Not checked, but I know that the Alpha 7R II didn't show QR codes either, but it does now, when spoken to by ImagingEdge, the new Sony iPhone/iPad app for capturing photos. (My RX100 III is loaned out at the moment, so I can't check.)
 


Ric Ford

MacInTouch
The other shoe drops...
Apple said:
Migrate your Aperture libraries to Photos or Adobe Lightroom Classic
Aperture won't run in versions of the Mac operating system after macOS Mojave. Follow these steps to move your Aperture libraries to Photos or Adobe Lightroom Classic.

In June 2014, Apple announced the discontinuation of development of Aperture. Since that time, Apple has released five major macOS updates. For technical reasons, Aperture will not run in future versions of macOS after macOS Mojave. To continue working with your Aperture photo libraries, you must migrate them to the Photos app included with macOS, or migrate them to Adobe Lightroom Classic.
How about some alternatives to Adobe and Apple Photos?
 


How about some alternatives to Adobe and Apple Photos?
Right? In that quest I've submitted a few requests to Phase One regarding the future of Capture One as an antidote to this quagmire we find ourselves in (Capture One for Linux anyone?). Or at least robust tools/capabilities for Lightroom -> Capture One migrations.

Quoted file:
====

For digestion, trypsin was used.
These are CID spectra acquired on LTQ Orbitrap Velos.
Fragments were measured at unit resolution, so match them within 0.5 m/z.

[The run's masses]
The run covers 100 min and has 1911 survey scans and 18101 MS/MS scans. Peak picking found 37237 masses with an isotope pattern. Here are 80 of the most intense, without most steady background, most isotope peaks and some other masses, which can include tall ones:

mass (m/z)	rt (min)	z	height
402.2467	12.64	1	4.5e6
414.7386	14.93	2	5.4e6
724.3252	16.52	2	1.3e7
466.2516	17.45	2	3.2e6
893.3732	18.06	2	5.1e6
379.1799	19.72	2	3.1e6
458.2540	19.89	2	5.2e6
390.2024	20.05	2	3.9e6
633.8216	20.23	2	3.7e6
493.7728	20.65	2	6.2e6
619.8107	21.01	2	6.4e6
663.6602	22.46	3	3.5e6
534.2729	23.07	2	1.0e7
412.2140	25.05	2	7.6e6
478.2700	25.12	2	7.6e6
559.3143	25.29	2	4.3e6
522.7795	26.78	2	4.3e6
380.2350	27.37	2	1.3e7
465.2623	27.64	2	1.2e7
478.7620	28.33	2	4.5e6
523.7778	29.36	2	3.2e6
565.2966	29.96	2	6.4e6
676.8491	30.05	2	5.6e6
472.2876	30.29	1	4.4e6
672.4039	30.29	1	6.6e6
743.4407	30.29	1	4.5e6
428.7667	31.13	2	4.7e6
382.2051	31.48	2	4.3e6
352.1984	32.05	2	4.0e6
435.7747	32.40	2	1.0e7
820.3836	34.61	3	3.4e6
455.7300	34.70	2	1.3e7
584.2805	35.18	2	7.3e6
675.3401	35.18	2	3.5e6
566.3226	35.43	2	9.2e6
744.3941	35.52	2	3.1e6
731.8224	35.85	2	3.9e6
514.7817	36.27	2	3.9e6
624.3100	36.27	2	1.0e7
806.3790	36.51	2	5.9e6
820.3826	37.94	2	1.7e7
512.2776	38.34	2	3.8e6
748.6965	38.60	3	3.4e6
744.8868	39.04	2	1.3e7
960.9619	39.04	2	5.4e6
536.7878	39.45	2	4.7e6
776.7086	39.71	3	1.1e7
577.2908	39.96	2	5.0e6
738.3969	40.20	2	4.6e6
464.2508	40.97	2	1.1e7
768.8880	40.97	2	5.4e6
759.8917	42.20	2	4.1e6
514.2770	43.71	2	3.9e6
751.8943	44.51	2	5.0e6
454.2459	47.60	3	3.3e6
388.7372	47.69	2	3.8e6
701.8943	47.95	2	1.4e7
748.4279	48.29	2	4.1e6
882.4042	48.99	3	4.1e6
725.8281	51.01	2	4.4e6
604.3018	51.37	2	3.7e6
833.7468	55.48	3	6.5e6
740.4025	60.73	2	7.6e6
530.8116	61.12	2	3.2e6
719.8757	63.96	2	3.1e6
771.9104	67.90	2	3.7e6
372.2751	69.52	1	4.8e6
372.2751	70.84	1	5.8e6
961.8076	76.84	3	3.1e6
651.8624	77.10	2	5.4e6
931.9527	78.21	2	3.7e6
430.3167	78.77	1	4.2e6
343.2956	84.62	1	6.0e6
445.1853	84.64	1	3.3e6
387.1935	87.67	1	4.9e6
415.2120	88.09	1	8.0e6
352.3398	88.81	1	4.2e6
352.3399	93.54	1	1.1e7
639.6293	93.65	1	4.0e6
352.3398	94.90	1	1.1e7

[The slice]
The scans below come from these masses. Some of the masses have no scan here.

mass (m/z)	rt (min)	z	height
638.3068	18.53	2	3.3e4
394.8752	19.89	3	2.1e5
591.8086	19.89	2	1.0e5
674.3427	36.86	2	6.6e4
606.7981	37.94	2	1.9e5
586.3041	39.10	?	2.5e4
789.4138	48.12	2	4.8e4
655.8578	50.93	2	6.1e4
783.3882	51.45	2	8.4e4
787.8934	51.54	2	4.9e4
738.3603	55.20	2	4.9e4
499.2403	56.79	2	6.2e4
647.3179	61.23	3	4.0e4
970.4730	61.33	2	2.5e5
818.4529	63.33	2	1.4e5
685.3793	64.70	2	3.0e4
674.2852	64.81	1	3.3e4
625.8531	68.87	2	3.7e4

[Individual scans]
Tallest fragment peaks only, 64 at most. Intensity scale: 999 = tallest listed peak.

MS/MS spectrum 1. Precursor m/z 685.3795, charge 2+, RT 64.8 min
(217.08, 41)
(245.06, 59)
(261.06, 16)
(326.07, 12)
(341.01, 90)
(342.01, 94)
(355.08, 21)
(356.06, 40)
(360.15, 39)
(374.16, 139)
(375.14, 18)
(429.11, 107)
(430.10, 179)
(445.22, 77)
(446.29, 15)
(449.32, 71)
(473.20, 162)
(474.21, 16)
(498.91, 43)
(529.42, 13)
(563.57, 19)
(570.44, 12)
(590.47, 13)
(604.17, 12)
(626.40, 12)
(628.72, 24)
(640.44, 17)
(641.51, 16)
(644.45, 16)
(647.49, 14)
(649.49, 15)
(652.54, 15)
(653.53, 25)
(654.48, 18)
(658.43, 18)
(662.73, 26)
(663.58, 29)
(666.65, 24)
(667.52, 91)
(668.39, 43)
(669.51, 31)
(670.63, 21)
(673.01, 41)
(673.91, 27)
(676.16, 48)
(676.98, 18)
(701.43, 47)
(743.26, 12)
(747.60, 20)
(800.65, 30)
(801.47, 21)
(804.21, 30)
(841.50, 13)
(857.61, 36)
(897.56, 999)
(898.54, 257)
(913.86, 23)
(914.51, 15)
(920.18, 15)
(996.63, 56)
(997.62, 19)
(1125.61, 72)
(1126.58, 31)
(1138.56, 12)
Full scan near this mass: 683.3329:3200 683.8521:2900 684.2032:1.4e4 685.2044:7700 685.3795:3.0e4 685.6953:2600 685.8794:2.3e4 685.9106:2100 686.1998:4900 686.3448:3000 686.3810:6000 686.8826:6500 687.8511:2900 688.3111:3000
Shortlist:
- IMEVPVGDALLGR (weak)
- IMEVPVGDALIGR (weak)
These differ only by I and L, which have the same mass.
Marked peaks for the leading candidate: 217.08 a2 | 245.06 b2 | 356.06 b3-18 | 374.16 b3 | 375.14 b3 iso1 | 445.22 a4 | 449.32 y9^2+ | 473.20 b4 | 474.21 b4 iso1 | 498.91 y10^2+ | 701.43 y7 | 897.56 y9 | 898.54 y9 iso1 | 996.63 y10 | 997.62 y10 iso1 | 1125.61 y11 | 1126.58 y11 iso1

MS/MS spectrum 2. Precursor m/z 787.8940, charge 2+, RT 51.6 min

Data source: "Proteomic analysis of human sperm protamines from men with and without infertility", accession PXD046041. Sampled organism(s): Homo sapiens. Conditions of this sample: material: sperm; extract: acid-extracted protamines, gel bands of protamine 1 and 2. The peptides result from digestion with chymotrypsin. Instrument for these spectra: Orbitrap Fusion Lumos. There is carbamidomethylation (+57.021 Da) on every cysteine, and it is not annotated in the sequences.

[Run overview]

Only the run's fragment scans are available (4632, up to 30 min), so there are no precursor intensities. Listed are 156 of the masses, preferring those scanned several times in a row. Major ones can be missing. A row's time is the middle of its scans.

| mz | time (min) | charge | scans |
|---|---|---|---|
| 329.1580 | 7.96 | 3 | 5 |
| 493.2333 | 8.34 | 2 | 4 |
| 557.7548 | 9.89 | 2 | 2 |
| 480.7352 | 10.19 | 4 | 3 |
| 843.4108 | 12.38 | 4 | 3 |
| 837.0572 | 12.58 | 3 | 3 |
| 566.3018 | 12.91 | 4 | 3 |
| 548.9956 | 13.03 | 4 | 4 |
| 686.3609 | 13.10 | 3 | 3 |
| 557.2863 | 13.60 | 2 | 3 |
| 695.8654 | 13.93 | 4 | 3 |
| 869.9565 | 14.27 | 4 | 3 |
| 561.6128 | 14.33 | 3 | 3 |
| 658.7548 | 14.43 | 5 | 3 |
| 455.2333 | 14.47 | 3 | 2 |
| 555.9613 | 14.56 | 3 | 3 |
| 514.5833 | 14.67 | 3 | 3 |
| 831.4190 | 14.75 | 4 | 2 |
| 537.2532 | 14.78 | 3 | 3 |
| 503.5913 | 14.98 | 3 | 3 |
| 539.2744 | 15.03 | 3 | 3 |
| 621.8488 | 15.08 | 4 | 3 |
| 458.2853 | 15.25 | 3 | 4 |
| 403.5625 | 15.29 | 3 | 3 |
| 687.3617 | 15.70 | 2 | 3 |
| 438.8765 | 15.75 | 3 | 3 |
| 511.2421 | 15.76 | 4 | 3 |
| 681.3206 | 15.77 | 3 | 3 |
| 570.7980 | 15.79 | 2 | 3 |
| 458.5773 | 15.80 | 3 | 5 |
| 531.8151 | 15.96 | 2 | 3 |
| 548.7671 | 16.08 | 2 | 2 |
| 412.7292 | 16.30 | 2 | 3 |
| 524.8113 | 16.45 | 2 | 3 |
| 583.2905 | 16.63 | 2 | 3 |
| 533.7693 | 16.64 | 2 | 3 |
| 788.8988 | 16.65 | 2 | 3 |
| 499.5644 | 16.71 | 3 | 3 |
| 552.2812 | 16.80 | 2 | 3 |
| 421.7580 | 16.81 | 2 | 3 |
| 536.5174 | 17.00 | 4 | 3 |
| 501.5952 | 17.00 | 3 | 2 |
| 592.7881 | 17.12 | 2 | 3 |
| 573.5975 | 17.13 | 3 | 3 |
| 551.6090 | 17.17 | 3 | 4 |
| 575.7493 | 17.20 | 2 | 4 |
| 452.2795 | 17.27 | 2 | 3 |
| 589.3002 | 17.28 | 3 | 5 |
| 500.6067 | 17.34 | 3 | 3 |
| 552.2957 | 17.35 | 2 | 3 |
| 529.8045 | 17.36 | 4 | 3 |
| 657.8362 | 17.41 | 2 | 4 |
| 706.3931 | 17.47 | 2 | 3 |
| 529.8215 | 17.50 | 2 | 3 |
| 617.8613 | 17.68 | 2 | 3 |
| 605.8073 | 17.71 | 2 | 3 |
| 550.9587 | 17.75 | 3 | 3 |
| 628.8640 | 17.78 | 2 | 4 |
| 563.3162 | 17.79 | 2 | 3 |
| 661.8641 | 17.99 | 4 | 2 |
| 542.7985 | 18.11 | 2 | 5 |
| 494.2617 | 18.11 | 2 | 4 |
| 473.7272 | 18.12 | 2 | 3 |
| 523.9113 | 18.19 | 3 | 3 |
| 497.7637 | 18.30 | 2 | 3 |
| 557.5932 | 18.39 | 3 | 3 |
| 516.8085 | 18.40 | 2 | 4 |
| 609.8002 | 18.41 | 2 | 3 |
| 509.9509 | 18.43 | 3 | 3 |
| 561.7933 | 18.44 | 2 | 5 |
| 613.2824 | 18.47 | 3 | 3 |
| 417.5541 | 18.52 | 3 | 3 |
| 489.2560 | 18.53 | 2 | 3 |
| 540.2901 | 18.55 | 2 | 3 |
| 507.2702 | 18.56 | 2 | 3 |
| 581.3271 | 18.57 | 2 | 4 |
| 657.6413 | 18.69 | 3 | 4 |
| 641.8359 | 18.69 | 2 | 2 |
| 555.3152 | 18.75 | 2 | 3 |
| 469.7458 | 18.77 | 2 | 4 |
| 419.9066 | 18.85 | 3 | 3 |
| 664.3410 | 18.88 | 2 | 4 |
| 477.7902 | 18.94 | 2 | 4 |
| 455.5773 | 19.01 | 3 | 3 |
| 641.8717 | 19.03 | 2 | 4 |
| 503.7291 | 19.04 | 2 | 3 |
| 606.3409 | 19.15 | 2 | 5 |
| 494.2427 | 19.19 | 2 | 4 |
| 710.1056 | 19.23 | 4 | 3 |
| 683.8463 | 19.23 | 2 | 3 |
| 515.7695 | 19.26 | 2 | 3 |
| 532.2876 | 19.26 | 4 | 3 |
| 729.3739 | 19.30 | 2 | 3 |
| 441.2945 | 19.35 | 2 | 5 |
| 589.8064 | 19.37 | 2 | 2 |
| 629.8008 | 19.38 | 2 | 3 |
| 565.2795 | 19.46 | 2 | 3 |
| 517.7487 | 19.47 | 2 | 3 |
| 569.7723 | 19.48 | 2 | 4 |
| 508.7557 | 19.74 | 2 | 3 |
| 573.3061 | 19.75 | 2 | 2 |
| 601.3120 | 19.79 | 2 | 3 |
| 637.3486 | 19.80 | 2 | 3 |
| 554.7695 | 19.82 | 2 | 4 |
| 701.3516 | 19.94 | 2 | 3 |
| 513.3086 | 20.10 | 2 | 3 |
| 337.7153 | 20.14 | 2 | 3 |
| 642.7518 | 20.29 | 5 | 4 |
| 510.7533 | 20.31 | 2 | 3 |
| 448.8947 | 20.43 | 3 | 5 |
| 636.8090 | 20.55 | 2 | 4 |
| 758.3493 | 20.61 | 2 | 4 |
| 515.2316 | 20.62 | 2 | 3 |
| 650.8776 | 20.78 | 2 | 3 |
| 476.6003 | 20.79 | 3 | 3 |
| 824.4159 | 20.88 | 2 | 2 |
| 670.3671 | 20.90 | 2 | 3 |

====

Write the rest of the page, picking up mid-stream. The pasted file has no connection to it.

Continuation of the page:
The aspect that continues to nag me about all of this is the idea of the visual history of our lives being held (virtually) hostage if we shoot/archive in any format besides JPEG (and/or subsequently archive in) TIFF.

You can argue all day "why would a software company drop support for older cameras when they've already done the development work?" I give you: end of life for certain codecs in macOS 10.15. Hello? No company to-date seems to be genuinely concerned about visual *history*. It's all about making $ right. now.
 



Given that almost five years have passed since the announcement, it is amazing that Aperture is still popular. It is now in the category of many OS X-based applications that may live on while running in virtual machines -- unless the graphics are a problem. Not ever being or supporting an Aperture user, I can't speak to that.
 



Has anyone been using gThumb under Linux on a regular basis for comparison? Have seen it included with a few distributions.
I just prefer the "Pix" image viewer/manager provided by the Linux Mint team. Here is a link to its page on GitHub which provides some details about its features and objectives: